Health and safety inspectors who go into federally regulated workplaces say reductions in the number of workers doing the job could put Canadians at risk.

Those workplaces include banks, federal government buildings, airlines, ports and First Nations reserves.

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Labour Canada inspector Bruce McKeigan was a guest at CBC Ottawa studios earlier this month to talk about his concerns. (CBC)

Bruce McKeigan, a health and safety inspector for Labour Canada who has worked in the industry for decades, said he's concerned about the staff reductions. He investigated the death of Peter Kennedy, who died in a boiler explosion in 2009.

In northern Ontario alone, he said, there is one inspector to cover the whole area.

"It's very frustrating on a number of levels," he said.

Proactive investigations happening less and less: union

The union representing the inspectors says the loss of workers, whether through attrition or lack of training, means proactive safety investigations are happening in those workplaces less and less.

"They don't have enough people … the resources to do the inspections," said Doug Marshall, who heads the union that oversees inspectors. "So all they can do is respond. So when there's a workplace accident, when there's a refusal to perform unsafe work, that's what they respond to."

About 80 per cent of the work inspectors do is supposed to proactively prevent workplace injuries and more, Marshall said, but that's not happening as often because of a lack of resources.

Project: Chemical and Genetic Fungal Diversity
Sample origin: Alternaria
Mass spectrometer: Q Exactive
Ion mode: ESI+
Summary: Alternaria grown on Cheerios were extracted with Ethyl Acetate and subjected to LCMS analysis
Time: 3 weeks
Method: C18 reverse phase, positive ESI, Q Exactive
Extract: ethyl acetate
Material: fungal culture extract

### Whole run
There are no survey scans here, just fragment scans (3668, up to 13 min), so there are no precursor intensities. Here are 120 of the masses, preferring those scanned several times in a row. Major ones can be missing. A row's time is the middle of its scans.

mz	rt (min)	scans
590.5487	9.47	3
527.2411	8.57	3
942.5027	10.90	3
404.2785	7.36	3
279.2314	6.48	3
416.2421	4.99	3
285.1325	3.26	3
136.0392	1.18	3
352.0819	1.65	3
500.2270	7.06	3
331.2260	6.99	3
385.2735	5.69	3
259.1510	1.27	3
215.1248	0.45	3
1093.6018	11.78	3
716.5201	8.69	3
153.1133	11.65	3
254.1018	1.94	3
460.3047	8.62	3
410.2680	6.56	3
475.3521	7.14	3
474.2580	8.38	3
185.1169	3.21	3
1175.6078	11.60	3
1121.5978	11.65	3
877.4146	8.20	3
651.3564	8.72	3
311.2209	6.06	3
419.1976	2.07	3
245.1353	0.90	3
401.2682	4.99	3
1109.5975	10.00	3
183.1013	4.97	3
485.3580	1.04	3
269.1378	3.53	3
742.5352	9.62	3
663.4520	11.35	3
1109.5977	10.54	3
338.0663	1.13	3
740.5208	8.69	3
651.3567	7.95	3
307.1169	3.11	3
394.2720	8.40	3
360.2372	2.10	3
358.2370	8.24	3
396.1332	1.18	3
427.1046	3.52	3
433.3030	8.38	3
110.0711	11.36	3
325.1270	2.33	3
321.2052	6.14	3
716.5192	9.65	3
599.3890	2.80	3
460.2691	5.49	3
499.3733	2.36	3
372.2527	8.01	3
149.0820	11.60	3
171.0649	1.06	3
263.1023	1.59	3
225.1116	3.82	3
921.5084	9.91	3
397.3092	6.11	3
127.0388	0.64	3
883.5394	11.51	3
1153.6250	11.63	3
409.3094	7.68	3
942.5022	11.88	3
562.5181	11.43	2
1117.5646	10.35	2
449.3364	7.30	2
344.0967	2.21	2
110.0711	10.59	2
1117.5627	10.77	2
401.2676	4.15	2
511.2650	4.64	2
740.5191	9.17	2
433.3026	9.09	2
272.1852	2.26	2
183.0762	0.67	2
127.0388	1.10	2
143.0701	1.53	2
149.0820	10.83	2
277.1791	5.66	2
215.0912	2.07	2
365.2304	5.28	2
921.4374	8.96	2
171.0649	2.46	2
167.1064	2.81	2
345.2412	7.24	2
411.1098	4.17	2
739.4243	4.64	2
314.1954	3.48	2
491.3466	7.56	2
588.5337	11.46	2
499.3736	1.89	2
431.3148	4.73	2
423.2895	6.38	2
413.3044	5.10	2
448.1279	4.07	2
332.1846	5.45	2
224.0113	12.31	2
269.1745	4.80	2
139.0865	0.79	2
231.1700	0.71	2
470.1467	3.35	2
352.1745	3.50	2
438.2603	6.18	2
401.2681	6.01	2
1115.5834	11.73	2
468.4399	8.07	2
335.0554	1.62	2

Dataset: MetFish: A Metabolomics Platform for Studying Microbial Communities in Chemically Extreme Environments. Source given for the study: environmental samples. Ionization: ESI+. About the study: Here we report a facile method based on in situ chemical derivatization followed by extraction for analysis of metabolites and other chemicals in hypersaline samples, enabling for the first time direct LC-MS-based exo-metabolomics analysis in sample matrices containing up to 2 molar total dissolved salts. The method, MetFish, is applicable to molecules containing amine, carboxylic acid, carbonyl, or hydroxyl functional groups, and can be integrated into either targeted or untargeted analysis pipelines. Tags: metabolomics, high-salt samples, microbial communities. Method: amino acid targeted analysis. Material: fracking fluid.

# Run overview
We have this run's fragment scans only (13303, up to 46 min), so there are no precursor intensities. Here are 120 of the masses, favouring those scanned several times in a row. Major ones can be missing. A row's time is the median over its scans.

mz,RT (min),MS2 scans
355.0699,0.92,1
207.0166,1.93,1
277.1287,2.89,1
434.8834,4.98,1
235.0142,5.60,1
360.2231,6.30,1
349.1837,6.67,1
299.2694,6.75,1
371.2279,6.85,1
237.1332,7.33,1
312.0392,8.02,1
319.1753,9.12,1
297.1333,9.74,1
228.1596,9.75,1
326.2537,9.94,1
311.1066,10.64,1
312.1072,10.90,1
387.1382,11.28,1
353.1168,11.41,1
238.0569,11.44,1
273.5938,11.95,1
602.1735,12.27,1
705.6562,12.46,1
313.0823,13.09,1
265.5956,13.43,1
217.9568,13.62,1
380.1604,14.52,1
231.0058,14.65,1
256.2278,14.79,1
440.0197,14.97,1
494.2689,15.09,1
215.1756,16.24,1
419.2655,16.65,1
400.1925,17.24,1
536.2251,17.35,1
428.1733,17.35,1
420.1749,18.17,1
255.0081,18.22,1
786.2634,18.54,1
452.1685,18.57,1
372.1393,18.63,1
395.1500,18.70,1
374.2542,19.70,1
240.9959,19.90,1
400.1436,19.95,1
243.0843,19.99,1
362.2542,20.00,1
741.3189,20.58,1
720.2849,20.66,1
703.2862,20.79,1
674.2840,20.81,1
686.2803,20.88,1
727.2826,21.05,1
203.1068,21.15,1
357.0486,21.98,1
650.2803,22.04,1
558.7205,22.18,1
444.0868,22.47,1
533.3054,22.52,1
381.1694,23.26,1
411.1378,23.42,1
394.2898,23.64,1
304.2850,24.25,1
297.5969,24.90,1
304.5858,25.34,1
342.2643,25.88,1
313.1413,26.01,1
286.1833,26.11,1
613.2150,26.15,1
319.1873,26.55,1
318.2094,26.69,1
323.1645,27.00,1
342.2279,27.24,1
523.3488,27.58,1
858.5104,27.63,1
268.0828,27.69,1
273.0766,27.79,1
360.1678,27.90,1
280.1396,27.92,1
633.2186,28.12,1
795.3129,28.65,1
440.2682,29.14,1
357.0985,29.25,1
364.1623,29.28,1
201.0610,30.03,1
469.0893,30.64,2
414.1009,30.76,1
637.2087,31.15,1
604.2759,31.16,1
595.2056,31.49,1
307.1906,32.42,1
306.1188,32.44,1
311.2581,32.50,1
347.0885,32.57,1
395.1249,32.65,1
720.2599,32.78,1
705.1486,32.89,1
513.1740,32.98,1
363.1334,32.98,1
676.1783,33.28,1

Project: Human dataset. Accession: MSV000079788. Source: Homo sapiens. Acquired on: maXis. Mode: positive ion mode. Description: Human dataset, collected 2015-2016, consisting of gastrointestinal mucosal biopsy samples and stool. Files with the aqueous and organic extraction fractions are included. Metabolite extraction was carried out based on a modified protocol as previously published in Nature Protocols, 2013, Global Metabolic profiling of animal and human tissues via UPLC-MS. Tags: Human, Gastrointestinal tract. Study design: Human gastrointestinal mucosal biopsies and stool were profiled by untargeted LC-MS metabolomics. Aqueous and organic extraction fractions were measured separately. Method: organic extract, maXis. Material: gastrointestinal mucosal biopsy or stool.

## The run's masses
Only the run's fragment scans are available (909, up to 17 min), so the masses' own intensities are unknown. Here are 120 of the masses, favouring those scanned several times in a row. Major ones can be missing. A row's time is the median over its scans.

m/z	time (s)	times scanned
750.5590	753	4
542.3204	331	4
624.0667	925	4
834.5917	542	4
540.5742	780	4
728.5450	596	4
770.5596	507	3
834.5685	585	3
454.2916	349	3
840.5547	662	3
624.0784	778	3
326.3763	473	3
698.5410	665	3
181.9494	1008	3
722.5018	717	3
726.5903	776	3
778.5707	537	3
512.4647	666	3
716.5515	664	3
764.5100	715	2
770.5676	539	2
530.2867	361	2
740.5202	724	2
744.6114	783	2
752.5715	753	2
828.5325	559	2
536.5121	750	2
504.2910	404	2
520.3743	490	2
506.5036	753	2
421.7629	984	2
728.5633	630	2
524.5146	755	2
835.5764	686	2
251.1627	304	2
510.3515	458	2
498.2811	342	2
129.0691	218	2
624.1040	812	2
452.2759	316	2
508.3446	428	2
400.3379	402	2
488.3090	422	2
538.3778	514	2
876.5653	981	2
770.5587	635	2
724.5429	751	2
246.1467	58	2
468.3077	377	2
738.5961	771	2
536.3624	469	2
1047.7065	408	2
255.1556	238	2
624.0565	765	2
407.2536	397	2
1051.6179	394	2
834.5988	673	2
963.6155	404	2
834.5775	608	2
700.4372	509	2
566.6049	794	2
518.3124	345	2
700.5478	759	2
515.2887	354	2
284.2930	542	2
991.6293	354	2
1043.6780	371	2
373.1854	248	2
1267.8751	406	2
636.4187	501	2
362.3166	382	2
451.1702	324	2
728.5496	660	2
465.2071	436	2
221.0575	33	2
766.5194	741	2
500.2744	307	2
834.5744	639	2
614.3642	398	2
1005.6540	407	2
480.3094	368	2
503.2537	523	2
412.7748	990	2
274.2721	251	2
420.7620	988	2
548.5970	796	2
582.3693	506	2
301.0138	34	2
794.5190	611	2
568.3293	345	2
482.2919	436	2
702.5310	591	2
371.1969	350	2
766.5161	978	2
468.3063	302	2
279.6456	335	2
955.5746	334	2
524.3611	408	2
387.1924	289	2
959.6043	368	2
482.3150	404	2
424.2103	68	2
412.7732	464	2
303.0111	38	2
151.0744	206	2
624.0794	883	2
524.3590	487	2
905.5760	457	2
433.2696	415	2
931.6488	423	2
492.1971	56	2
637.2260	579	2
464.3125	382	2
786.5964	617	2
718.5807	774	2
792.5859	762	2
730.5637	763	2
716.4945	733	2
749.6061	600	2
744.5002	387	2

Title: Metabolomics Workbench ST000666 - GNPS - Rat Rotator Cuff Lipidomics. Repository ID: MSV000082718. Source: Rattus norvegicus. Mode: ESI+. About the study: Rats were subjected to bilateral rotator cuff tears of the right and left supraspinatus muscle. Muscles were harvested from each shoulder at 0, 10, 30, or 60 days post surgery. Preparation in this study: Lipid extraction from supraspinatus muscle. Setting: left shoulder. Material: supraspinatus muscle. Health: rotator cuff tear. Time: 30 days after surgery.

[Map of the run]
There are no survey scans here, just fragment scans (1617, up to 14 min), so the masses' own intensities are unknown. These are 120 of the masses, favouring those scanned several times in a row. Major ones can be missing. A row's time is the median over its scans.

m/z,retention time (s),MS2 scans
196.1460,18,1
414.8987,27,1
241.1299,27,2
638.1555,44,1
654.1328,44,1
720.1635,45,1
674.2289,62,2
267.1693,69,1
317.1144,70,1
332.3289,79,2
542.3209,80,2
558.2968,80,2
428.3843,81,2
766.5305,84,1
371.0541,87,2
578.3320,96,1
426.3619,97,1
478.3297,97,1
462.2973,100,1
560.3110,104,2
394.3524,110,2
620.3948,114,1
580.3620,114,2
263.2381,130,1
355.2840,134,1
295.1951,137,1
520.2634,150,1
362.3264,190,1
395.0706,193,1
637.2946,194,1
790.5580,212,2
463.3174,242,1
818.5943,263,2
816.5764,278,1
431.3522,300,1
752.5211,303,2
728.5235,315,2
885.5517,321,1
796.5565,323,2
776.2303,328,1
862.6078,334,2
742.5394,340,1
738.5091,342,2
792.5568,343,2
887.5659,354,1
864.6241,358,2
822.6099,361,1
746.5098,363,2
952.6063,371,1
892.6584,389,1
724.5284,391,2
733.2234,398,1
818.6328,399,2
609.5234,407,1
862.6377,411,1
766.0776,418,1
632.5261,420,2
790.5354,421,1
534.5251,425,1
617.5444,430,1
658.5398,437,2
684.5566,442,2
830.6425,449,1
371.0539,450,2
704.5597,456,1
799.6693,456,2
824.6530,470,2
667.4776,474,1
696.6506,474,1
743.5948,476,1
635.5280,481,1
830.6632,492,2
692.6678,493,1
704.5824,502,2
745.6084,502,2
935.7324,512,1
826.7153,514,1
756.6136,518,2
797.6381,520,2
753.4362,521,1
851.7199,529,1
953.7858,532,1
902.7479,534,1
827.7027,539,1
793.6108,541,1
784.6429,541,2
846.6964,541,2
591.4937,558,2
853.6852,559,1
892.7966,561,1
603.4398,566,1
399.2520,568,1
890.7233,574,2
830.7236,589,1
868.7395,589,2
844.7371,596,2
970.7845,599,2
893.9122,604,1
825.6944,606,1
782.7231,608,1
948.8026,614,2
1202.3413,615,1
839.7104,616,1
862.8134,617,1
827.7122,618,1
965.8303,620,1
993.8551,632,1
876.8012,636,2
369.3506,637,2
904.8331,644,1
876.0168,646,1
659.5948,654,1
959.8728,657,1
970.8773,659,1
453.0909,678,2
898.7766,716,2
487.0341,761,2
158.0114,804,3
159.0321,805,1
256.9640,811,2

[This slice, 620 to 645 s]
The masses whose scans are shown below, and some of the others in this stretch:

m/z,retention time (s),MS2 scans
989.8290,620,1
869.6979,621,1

Employers know that, Marshall said, and can judge their risk accordingly.

"Employers know that their likelihood of … an inspection taking place is less and less. So they look at their risk and they make decisions," he said.

Proactive work still a priority despite job losses: government

Canada's research chair in occupational health and safety law at the University of Ottawa said it's a "very, very serious concern" for her.

"What we can see is that there is, both federally and provincially, lots of pressure to do more with less," Katherine Lippel said. "It depends on the provinces, but certainly federally its very, very clear that there are fewer inspectors than there used to be and that's true in other provinces as well.

"From what I've been seeing … it's a very serious concern in the sense that not only can they not do proactive inspections, but what I've been reading … is that they can't even get to the accidents very quickly because they don't cover the territory."

Human Resources and Skills Development Canada said that while there have been job losses, proactive work is still a priority.

The number of disabling injuries in federal jurisdiction has also gone down, the department said.